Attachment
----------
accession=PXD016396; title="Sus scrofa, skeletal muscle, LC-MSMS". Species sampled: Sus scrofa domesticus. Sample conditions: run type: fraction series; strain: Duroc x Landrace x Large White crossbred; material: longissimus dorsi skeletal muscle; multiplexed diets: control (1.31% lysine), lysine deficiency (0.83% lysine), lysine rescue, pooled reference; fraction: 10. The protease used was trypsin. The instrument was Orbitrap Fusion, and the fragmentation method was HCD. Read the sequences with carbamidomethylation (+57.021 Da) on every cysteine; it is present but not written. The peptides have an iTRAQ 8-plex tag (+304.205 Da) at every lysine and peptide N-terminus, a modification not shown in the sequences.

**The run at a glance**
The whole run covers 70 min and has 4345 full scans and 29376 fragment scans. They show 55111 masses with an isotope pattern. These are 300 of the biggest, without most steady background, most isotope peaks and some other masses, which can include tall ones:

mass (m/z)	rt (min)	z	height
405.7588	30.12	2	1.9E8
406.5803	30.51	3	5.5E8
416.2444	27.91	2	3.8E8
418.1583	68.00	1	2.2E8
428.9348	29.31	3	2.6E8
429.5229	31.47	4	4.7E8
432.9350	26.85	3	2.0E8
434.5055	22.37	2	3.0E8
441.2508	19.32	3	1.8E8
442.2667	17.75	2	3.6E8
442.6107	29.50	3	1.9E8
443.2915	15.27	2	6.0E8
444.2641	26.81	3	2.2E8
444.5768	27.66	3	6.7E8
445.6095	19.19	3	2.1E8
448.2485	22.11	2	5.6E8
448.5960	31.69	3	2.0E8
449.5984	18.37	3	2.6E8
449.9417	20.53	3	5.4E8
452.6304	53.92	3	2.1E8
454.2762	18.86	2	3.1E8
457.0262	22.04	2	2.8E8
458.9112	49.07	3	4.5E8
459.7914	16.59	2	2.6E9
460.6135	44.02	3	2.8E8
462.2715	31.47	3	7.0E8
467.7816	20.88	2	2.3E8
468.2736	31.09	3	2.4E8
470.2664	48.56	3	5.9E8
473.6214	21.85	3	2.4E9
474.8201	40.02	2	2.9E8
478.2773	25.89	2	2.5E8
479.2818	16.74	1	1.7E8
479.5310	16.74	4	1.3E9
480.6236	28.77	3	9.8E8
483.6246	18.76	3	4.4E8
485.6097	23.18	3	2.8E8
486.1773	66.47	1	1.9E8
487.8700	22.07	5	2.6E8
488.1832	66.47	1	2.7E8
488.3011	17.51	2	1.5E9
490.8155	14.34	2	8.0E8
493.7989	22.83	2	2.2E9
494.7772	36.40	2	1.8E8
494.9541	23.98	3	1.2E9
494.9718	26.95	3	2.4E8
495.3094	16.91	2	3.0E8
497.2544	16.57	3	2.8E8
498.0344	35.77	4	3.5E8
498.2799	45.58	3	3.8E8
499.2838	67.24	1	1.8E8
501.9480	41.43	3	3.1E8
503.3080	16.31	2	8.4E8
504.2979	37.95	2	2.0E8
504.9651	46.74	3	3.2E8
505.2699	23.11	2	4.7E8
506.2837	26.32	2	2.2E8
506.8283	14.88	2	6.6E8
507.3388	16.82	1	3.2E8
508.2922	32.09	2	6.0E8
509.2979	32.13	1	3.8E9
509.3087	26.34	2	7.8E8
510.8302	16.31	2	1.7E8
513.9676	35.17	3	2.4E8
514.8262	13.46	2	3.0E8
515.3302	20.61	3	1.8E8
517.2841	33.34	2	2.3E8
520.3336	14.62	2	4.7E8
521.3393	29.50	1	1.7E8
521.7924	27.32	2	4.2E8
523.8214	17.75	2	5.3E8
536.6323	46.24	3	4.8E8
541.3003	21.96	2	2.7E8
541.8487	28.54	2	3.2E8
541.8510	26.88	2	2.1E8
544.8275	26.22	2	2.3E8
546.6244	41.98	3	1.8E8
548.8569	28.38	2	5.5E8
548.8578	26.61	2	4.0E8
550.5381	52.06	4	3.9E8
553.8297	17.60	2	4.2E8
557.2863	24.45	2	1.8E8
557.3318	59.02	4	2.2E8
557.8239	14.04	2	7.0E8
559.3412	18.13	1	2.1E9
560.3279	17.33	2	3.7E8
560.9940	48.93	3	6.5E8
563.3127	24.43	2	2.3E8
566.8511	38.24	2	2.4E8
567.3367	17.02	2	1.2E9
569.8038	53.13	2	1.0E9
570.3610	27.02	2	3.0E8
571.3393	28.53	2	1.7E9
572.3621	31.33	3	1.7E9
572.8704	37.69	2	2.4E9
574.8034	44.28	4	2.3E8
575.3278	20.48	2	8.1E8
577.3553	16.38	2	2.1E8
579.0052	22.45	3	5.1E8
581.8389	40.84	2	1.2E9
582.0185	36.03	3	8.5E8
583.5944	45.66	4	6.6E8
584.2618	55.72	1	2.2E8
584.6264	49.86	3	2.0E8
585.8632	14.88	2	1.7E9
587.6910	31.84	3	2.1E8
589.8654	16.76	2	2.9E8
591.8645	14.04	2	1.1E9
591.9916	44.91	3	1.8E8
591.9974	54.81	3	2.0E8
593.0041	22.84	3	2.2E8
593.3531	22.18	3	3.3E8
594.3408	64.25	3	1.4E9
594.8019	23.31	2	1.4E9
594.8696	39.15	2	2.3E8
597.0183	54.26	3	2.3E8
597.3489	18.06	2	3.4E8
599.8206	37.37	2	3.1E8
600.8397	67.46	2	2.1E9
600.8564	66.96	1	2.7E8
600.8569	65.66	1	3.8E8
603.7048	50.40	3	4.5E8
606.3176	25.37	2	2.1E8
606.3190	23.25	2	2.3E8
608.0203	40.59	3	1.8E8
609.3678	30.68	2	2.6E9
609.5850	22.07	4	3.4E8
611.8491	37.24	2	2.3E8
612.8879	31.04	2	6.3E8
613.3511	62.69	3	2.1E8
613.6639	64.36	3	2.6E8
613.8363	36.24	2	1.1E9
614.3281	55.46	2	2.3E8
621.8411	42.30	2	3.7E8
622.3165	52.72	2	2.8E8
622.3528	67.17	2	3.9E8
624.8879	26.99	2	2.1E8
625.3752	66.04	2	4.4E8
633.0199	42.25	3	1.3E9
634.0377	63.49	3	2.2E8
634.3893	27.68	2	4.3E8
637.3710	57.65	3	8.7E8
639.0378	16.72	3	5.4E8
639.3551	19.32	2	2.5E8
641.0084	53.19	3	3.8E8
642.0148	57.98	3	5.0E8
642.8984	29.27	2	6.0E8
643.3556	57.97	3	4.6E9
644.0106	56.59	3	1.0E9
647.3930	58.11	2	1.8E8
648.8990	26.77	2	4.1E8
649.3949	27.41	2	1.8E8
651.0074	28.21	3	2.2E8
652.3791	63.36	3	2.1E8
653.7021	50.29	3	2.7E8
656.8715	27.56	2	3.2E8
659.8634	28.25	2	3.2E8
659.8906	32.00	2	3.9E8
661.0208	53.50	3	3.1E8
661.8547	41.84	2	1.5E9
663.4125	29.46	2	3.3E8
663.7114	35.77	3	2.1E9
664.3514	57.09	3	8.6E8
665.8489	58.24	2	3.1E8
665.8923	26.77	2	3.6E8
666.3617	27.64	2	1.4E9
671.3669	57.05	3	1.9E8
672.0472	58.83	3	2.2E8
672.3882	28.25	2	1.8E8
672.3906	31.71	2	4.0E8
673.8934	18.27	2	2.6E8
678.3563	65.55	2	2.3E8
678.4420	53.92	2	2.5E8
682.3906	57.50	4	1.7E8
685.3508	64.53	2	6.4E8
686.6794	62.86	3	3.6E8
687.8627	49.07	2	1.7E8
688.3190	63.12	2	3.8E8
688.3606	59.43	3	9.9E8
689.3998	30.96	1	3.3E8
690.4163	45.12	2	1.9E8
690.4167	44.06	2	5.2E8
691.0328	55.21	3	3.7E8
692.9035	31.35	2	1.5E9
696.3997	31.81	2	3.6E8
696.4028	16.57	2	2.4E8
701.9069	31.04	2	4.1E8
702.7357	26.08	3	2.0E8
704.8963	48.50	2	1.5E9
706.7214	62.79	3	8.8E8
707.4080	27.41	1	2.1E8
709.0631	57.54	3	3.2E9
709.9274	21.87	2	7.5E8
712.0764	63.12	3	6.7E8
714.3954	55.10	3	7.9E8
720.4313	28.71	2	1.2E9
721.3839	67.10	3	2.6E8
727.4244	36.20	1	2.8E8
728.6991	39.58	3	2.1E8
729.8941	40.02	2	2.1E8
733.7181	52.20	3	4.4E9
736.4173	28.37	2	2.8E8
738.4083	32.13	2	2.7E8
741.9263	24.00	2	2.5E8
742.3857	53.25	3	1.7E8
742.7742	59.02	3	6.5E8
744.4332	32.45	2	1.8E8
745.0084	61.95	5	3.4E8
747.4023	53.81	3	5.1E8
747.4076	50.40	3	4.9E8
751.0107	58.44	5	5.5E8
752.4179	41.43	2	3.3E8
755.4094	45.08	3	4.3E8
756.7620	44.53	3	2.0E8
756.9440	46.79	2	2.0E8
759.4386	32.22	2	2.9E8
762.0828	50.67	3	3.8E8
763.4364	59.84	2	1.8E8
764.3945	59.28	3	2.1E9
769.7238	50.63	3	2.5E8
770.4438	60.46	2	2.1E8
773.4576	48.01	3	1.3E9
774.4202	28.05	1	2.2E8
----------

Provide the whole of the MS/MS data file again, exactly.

accession=PXD016396; title="Sus scrofa, skeletal muscle, LC-MSMS". Species sampled: Sus scrofa domesticus. Sample conditions: run type: fraction series; strain: Duroc x Landrace x Large White crossbred; material: longissimus dorsi skeletal muscle; multiplexed diets: control (1.31% lysine), lysine deficiency (0.83% lysine), lysine rescue, pooled reference; fraction: 10. The protease used was trypsin. The instrument was Orbitrap Fusion, and the fragmentation method was HCD. Read the sequences with carbamidomethylation (+57.021 Da) on every cysteine; it is present but not written. The peptides have an iTRAQ 8-plex tag (+304.205 Da) at every lysine and peptide N-terminus, a modification not shown in the sequences.

**The run at a glance**
The whole run covers 70 min and has 4345 full scans and 29376 fragment scans. They show 55111 masses with an isotope pattern. These are 300 of the biggest, without most steady background, most isotope peaks and some other masses, which can include tall ones:

mass (m/z)	rt (min)	z	height
405.7588	30.12	2	1.9E8
406.5803	30.51	3	5.5E8
416.2444	27.91	2	3.8E8
418.1583	68.00	1	2.2E8
428.9348	29.31	3	2.6E8
429.5229	31.47	4	4.7E8
432.9350	26.85	3	2.0E8
434.5055	22.37	2	3.0E8
441.2508	19.32	3	1.8E8
442.2667	17.75	2	3.6E8
442.6107	29.50	3	1.9E8
443.2915	15.27	2	6.0E8
444.2641	26.81	3	2.2E8
444.5768	27.66	3	6.7E8
445.6095	19.19	3	2.1E8
448.2485	22.11	2	5.6E8
448.5960	31.69	3	2.0E8
449.5984	18.37	3	2.6E8
449.9417	20.53	3	5.4E8
452.6304	53.92	3	2.1E8
454.2762	18.86	2	3.1E8
457.0262	22.04	2	2.8E8
458.9112	49.07	3	4.5E8
459.7914	16.59	2	2.6E9
460.6135	44.02	3	2.8E8
462.2715	31.47	3	7.0E8
467.7816	20.88	2	2.3E8
468.2736	31.09	3	2.4E8
470.2664	48.56	3	5.9E8
473.6214	21.85	3	2.4E9
474.8201	40.02	2	2.9E8
478.2773	25.89	2	2.5E8
479.2818	16.74	1	1.7E8
479.5310	16.74	4	1.3E9
480.6236	28.77	3	9.8E8
483.6246	18.76	3	4.4E8
485.6097	23.18	3	2.8E8
486.1773	66.47	1	1.9E8
487.8700	22.07	5	2.6E8
488.1832	66.47	1	2.7E8
488.3011	17.51	2	1.5E9
490.8155	14.34	2	8.0E8
493.7989	22.83	2	2.2E9
494.7772	36.40	2	1.8E8
494.9541	23.98	3	1.2E9
494.9718	26.95	3	2.4E8
495.3094	16.91	2	3.0E8
497.2544	16.57	3	2.8E8
498.0344	35.77	4	3.5E8
498.2799	45.58	3	3.8E8
499.2838	67.24	1	1.8E8
501.9480	41.43	3	3.1E8
503.3080	16.31	2	8.4E8
504.2979	37.95	2	2.0E8
504.9651	46.74	3	3.2E8
505.2699	23.11	2	4.7E8
506.2837	26.32	2	2.2E8
506.8283	14.88	2	6.6E8
507.3388	16.82	1	3.2E8
508.2922	32.09	2	6.0E8
509.2979	32.13	1	3.8E9
509.3087	26.34	2	7.8E8
510.8302	16.31	2	1.7E8
513.9676	35.17	3	2.4E8
514.8262	13.46	2	3.0E8
515.3302	20.61	3	1.8E8
517.2841	33.34	2	2.3E8
520.3336	14.62	2	4.7E8
521.3393	29.50	1	1.7E8
521.7924	27.32	2	4.2E8
523.8214	17.75	2	5.3E8
536.6323	46.24	3	4.8E8
541.3003	21.96	2	2.7E8
541.8487	28.54	2	3.2E8
541.8510	26.88	2	2.1E8
544.8275	26.22	2	2.3E8
546.6244	41.98	3	1.8E8
548.8569	28.38	2	5.5E8
548.8578	26.61	2	4.0E8
550.5381	52.06	4	3.9E8
553.8297	17.60	2	4.2E8
557.2863	24.45	2	1.8E8
557.3318	59.02	4	2.2E8
557.8239	14.04	2	7.0E8
559.3412	18.13	1	2.1E9
560.3279	17.33	2	3.7E8
560.9940	48.93	3	6.5E8
563.3127	24.43	2	2.3E8
566.8511	38.24	2	2.4E8
567.3367	17.02	2	1.2E9
569.8038	53.13	2	1.0E9
570.3610	27.02	2	3.0E8
571.3393	28.53	2	1.7E9
572.3621	31.33	3	1.7E9
572.8704	37.69	2	2.4E9
574.8034	44.28	4	2.3E8
575.3278	20.48	2	8.1E8
577.3553	16.38	2	2.1E8
579.0052	22.45	3	5.1E8
581.8389	40.84	2	1.2E9
582.0185	36.03	3	8.5E8
583.5944	45.66	4	6.6E8
584.2618	55.72	1	2.2E8
584.6264	49.86	3	2.0E8
585.8632	14.88	2	1.7E9
587.6910	31.84	3	2.1E8
589.8654	16.76	2	2.9E8
591.8645	14.04	2	1.1E9
591.9916	44.91	3	1.8E8
591.9974	54.81	3	2.0E8
593.0041	22.84	3	2.2E8
593.3531	22.18	3	3.3E8
594.3408	64.25	3	1.4E9
594.8019	23.31	2	1.4E9
594.8696	39.15	2	2.3E8
597.0183	54.26	3	2.3E8
597.3489	18.06	2	3.4E8
599.8206	37.37	2	3.1E8
600.8397	67.46	2	2.1E9
600.8564	66.96	1	2.7E8
600.8569	65.66	1	3.8E8
603.7048	50.40	3	4.5E8
606.3176	25.37	2	2.1E8
606.3190	23.25	2	2.3E8
608.0203	40.59	3	1.8E8
609.3678	30.68	2	2.6E9
609.5850	22.07	4	3.4E8
611.8491	37.24	2	2.3E8
612.8879	31.04	2	6.3E8
613.3511	62.69	3	2.1E8
613.6639	64.36	3	2.6E8
613.8363	36.24	2	1.1E9
614.3281	55.46	2	2.3E8
621.8411	42.30	2	3.7E8
622.3165	52.72	2	2.8E8
622.3528	67.17	2	3.9E8
624.8879	26.99	2	2.1E8
625.3752	66.04	2	4.4E8
633.0199	42.25	3	1.3E9
634.0377	63.49	3	2.2E8
634.3893	27.68	2	4.3E8
637.3710	57.65	3	8.7E8
639.0378	16.72	3	5.4E8
639.3551	19.32	2	2.5E8
641.0084	53.19	3	3.8E8
642.0148	57.98	3	5.0E8
642.8984	29.27	2	6.0E8
643.3556	57.97	3	4.6E9
644.0106	56.59	3	1.0E9
647.3930	58.11	2	1.8E8
648.8990	26.77	2	4.1E8
649.3949	27.41	2	1.8E8
651.0074	28.21	3	2.2E8
652.3791	63.36	3	2.1E8
653.7021	50.29	3	2.7E8
656.8715	27.56	2	3.2E8
659.8634	28.25	2	3.2E8
659.8906	32.00	2	3.9E8
661.0208	53.50	3	3.1E8
661.8547	41.84	2	1.5E9
663.4125	29.46	2	3.3E8
663.7114	35.77	3	2.1E9
664.3514	57.09	3	8.6E8
665.8489	58.24	2	3.1E8
665.8923	26.77	2	3.6E8
666.3617	27.64	2	1.4E9
671.3669	57.05	3	1.9E8
672.0472	58.83	3	2.2E8
672.3882	28.25	2	1.8E8
672.3906	31.71	2	4.0E8
673.8934	18.27	2	2.6E8
678.3563	65.55	2	2.3E8
678.4420	53.92	2	2.5E8
682.3906	57.50	4	1.7E8
685.3508	64.53	2	6.4E8
686.6794	62.86	3	3.6E8
687.8627	49.07	2	1.7E8
688.3190	63.12	2	3.8E8
688.3606	59.43	3	9.9E8
689.3998	30.96	1	3.3E8
690.4163	45.12	2	1.9E8
690.4167	44.06	2	5.2E8
691.0328	55.21	3	3.7E8
692.9035	31.35	2	1.5E9
696.3997	31.81	2	3.6E8
696.4028	16.57	2	2.4E8
701.9069	31.04	2	4.1E8
702.7357	26.08	3	2.0E8
704.8963	48.50	2	1.5E9
706.7214	62.79	3	8.8E8
707.4080	27.41	1	2.1E8
709.0631	57.54	3	3.2E9
709.9274	21.87	2	7.5E8
712.0764	63.12	3	6.7E8
714.3954	55.10	3	7.9E8
720.4313	28.71	2	1.2E9
721.3839	67.10	3	2.6E8
727.4244	36.20	1	2.8E8
728.6991	39.58	3	2.1E8
729.8941	40.02	2	2.1E8
733.7181	52.20	3	4.4E9
736.4173	28.37	2	2.8E8
738.4083	32.13	2	2.7E8
741.9263	24.00	2	2.5E8
742.3857	53.25	3	1.7E8
742.7742	59.02	3	6.5E8
744.4332	32.45	2	1.8E8
745.0084	61.95	5	3.4E8
747.4023	53.81	3	5.1E8
747.4076	50.40	3	4.9E8
751.0107	58.44	5	5.5E8
752.4179	41.43	2	3.3E8
755.4094	45.08	3	4.3E8
756.7620	44.53	3	2.0E8
756.9440	46.79	2	2.0E8
759.4386	32.22	2	2.9E8
762.0828	50.67	3	3.8E8
763.4364	59.84	2	1.8E8
764.3945	59.28	3	2.1E9
769.7238	50.63	3	2.5E8
770.4438	60.46	2	2.1E8
773.4576	48.01	3	1.3E9
774.4202	28.05	1	2.2E8